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BENJAMIN v. MALCOLM

November 10, 1986

JAMES BENJAMIN, et al., Plaintiffs,
v.
BENJAMIN J. MALCOLM, et al., Defendants; ERNESTO MALDONADO, et al., Plaintiffs, v. WILLIAM CIUROS, JR., et al., Defendants; DETAINEES OF THE BROOKLYN HOUSE OF DETENTION FOR MEN, et al., Plaintiffs, v. BENJAMIN J. MALCOLM, et al., Defendants; DETAINEES OF THE QUEENS HOUSE OF DETENTION FOR MEN, et al., Plaintiffs, v. BENJAMIN J. MALCOLM, et al., Defendants; IOLA FORTS, et al., Plaintiffs, v. BENJAMIN J. MALCOLM, et al., Defendants



The opinion of the court was delivered by: LASKER

LASKER, D.J.

This is an application by the City defendants for an order modifying the orders of this court dated September 3, 1980 (which imposed a population cap of 1200 on the House of Detention for Men), June 23, 1981 (which imposed a sixty square foot - fifty person limitation on the dormitories in City correctional facilities) and October 31, 1983 (which directed compliance with the earlier orders). *fn1" Although the moving papers do not specify the authority for making such a motion, the parties have throughout regarded it as a motion brought under Federal Rules of Civil Procedure 60(b). As indicated below, the relief requested is partially of a temporary nature and partially permanent.

 The City's position may be summarized as follows. Since 1983, when an overpopulation crisis resulted in the release of inmates from the House of Detention for Men, the City has constructed several thousand cells and has plans to build several thousand more. In spite of this considerable increase in available space, the increase in the number of detainees and other classes of prisoners has outstripped the expanded number of prison beds so that the City is unable to house prisoners at the present time within the limitations of the 1980 and 1981 decrees. The City asserts that a major and unforeseen cause of the present crisis is the arrival on the drug market of the cocaine derivative known as "crack". As a result of the unforeseen substantial trading in "crack" occurring in New York City, the City contends that a much larger number of arrests than could have been anticipated has been made and that a much larger number of those arrested have been "retained" than is normal, that is, have been detained because of bail conditions imposed by state courts which inmates are unable to meet.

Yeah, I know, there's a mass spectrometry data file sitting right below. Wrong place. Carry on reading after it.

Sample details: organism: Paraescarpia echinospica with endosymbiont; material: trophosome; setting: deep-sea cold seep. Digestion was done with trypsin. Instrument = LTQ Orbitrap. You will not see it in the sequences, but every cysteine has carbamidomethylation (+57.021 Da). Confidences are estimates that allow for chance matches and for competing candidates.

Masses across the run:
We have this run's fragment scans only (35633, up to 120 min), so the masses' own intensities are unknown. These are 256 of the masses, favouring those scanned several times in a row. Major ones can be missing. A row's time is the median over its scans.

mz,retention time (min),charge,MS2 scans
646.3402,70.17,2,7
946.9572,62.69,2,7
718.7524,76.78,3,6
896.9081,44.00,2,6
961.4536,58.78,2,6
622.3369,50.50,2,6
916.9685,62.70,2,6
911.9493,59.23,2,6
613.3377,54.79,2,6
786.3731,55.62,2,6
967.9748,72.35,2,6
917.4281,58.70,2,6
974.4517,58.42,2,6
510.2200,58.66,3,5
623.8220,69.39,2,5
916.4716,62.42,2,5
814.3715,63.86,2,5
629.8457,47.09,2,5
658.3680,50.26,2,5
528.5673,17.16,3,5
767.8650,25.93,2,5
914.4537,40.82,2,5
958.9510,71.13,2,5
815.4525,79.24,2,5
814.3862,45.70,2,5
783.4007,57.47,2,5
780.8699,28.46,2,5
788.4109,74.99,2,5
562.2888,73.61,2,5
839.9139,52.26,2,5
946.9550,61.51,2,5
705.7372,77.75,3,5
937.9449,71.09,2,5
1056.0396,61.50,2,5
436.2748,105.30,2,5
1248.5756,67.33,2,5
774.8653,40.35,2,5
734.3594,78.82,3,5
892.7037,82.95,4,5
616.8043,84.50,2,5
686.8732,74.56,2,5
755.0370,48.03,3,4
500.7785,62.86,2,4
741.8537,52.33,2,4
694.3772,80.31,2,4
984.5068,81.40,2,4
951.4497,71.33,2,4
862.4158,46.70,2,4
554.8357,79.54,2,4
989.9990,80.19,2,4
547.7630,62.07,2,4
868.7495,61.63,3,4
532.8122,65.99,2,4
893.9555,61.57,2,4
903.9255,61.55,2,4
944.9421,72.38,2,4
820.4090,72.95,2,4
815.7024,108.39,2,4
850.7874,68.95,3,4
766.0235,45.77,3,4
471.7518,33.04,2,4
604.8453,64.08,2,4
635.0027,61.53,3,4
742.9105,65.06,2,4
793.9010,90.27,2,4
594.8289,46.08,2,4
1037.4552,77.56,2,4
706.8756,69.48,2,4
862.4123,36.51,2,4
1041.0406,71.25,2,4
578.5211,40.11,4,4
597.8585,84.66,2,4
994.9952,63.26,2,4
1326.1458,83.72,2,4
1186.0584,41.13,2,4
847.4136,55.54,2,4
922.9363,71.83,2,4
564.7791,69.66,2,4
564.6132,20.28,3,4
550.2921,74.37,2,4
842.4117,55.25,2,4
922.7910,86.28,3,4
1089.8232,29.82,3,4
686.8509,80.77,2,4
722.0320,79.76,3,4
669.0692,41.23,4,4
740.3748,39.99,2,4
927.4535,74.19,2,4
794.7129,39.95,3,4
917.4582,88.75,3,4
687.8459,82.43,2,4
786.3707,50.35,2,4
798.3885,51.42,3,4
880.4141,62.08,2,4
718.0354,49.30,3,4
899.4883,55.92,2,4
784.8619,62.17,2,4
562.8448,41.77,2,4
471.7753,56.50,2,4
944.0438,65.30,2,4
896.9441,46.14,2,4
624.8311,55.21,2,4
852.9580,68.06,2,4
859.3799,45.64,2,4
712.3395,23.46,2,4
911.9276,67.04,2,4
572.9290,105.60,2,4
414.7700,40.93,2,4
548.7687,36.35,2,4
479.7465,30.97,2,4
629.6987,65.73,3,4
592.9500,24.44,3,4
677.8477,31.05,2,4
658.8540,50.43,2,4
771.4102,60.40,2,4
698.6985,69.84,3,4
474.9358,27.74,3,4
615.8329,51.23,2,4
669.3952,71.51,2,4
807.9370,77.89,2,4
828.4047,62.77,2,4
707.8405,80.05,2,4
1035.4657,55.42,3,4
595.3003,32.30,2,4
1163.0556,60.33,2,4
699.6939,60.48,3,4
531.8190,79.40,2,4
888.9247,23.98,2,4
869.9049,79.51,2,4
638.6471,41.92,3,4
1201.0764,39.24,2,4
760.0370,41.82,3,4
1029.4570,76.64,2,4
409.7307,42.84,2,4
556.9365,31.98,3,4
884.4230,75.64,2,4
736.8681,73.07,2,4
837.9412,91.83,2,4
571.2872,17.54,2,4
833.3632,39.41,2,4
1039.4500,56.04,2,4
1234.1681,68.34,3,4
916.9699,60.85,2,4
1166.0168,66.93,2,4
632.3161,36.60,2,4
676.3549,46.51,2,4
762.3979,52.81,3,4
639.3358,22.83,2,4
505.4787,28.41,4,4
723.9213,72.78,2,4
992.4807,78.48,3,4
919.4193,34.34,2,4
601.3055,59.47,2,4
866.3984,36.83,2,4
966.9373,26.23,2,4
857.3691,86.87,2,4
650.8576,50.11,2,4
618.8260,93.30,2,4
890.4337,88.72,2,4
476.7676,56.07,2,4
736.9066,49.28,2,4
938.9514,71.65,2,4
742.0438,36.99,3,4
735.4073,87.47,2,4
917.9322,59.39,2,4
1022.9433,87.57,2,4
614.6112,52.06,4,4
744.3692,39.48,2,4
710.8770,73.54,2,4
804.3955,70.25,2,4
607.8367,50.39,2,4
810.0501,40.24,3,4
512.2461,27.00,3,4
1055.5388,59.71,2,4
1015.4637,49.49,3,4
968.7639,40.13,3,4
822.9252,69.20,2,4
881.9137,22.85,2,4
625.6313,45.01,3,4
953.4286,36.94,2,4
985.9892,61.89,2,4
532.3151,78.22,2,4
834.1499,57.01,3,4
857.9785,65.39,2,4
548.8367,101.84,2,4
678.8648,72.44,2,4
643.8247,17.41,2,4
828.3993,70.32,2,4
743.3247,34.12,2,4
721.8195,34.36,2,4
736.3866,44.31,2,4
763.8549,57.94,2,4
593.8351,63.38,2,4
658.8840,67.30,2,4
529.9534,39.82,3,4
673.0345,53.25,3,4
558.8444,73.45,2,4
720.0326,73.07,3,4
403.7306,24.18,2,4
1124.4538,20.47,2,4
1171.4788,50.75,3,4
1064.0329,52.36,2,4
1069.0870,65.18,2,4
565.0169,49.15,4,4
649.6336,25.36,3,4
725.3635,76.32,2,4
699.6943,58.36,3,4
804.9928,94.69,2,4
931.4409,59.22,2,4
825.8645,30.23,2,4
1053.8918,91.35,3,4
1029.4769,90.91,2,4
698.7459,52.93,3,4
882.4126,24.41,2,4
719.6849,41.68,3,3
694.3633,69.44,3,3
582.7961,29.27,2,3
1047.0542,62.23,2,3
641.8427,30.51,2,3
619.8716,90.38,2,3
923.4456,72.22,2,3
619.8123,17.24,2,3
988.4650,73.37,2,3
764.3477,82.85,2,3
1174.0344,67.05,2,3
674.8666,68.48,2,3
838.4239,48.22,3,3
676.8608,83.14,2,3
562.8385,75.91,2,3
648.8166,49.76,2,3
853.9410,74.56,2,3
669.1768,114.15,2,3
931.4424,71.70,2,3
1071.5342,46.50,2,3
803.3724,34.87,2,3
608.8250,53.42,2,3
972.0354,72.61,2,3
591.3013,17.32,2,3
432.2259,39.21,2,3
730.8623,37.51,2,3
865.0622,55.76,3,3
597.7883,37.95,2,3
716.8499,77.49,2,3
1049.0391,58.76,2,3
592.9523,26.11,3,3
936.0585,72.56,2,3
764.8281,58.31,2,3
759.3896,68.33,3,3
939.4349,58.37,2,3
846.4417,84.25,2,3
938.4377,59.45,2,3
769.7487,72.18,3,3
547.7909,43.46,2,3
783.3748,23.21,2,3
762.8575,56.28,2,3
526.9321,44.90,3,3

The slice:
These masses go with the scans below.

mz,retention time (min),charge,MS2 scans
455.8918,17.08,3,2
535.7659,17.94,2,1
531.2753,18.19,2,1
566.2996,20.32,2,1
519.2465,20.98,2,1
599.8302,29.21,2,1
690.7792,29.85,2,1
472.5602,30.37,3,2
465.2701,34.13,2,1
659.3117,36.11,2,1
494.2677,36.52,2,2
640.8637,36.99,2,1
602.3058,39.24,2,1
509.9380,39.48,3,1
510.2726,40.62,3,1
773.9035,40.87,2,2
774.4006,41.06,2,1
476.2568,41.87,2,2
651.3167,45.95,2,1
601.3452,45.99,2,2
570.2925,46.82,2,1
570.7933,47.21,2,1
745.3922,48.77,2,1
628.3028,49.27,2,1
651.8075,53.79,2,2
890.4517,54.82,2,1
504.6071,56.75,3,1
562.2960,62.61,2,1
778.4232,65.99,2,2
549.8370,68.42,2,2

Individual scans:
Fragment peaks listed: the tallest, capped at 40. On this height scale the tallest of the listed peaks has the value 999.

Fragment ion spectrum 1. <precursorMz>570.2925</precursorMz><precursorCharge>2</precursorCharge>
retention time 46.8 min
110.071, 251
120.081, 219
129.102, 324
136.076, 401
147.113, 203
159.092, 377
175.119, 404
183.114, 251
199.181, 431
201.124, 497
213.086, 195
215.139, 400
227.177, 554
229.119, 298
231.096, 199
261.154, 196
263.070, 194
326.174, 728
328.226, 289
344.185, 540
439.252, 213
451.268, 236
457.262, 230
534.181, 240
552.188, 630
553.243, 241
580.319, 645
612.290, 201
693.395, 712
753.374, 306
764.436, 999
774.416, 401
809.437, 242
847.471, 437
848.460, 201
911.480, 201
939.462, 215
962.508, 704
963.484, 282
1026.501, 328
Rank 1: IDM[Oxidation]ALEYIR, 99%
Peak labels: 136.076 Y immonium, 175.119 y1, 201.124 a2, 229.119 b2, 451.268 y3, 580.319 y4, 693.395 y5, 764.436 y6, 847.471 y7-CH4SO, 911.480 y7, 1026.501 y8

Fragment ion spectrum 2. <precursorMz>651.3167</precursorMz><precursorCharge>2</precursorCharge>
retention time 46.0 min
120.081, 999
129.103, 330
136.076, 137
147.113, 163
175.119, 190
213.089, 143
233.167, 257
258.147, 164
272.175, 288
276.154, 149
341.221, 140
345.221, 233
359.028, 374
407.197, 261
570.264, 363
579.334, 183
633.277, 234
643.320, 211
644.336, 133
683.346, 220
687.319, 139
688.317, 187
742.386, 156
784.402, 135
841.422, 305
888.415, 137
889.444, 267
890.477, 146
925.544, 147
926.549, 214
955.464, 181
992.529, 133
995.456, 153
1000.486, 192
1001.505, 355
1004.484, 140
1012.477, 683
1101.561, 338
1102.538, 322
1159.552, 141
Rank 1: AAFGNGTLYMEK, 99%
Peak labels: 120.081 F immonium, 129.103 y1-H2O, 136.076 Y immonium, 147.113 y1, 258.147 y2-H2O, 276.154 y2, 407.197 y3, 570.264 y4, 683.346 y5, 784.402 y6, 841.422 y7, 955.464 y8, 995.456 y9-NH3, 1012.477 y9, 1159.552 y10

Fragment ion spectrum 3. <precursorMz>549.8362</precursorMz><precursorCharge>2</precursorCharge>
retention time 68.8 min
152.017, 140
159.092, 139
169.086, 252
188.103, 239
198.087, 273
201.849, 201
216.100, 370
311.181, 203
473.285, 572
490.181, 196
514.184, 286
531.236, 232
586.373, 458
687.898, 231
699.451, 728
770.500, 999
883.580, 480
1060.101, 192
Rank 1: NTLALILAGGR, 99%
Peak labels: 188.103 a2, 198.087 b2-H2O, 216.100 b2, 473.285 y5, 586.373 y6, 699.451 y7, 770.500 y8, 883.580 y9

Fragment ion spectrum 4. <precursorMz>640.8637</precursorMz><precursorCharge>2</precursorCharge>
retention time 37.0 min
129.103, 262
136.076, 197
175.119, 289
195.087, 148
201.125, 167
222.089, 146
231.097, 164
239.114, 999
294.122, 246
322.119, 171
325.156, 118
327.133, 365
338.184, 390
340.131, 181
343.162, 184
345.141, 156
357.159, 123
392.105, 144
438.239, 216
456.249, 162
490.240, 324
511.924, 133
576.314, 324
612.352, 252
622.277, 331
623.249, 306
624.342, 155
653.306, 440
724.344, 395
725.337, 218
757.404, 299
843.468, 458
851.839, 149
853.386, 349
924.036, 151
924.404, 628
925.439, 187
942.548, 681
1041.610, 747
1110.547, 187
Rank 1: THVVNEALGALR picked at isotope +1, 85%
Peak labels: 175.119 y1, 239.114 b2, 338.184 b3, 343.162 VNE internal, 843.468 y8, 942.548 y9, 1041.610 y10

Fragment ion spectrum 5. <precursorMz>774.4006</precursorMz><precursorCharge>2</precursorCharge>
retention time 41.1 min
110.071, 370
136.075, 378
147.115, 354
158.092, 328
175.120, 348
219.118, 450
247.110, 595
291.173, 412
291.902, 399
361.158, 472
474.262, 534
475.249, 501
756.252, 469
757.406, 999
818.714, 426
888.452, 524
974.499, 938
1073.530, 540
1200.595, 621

The City makes two major contentions as to why the decrees should be modified, one based on an alleged change of law and the other on alleged changes of fact. As to the first, the City argues that the decision in Lareau v. Manson, 651 F.2d 96 (2d Cir. 1981), constitutes a change in the law as it existed at the time the 1980 and 1981 decrees were entered, and that Lareau authorizes a permanent arrangement for the holding of prisoners for a limited period of time under the conditions specified in the modifications here being requested. The City also relies on the decision of the Court of Appeals in New York State Association for Retarded Children v. Carey, 706 F.2d 956 (2d Cir. 1983) (Willowbrook), a seminal ruling with regard to the modification of decrees in institutional reform cases in which Judge Friendly, speaking for the court, established principles of flexibility in dealing with such cases. The changes of fact since the date of the decrees on which the City relies, relate substantially, if not exclusively, to the growth in arrests and detentions caused by the arrival of "crack" on the scene.

 The plaintiffs strenuously oppose the application for modification of the decrees and differ with the City as to the law and the facts. Conceding that the arrival of "crack" may have caused substantial additional arrests and detentions, the plaintiffs nevertheless assert that the present crisis is the result of the City's own inefficiency in population forecasting, its insufficient reliance on non-incarcerative procedures and its tardiness in waiting to apply to the court for relief until only days before the relief was required rather than doing so months before when the "crack" crisis and its inevitable impact on detention facilities became fully apparent.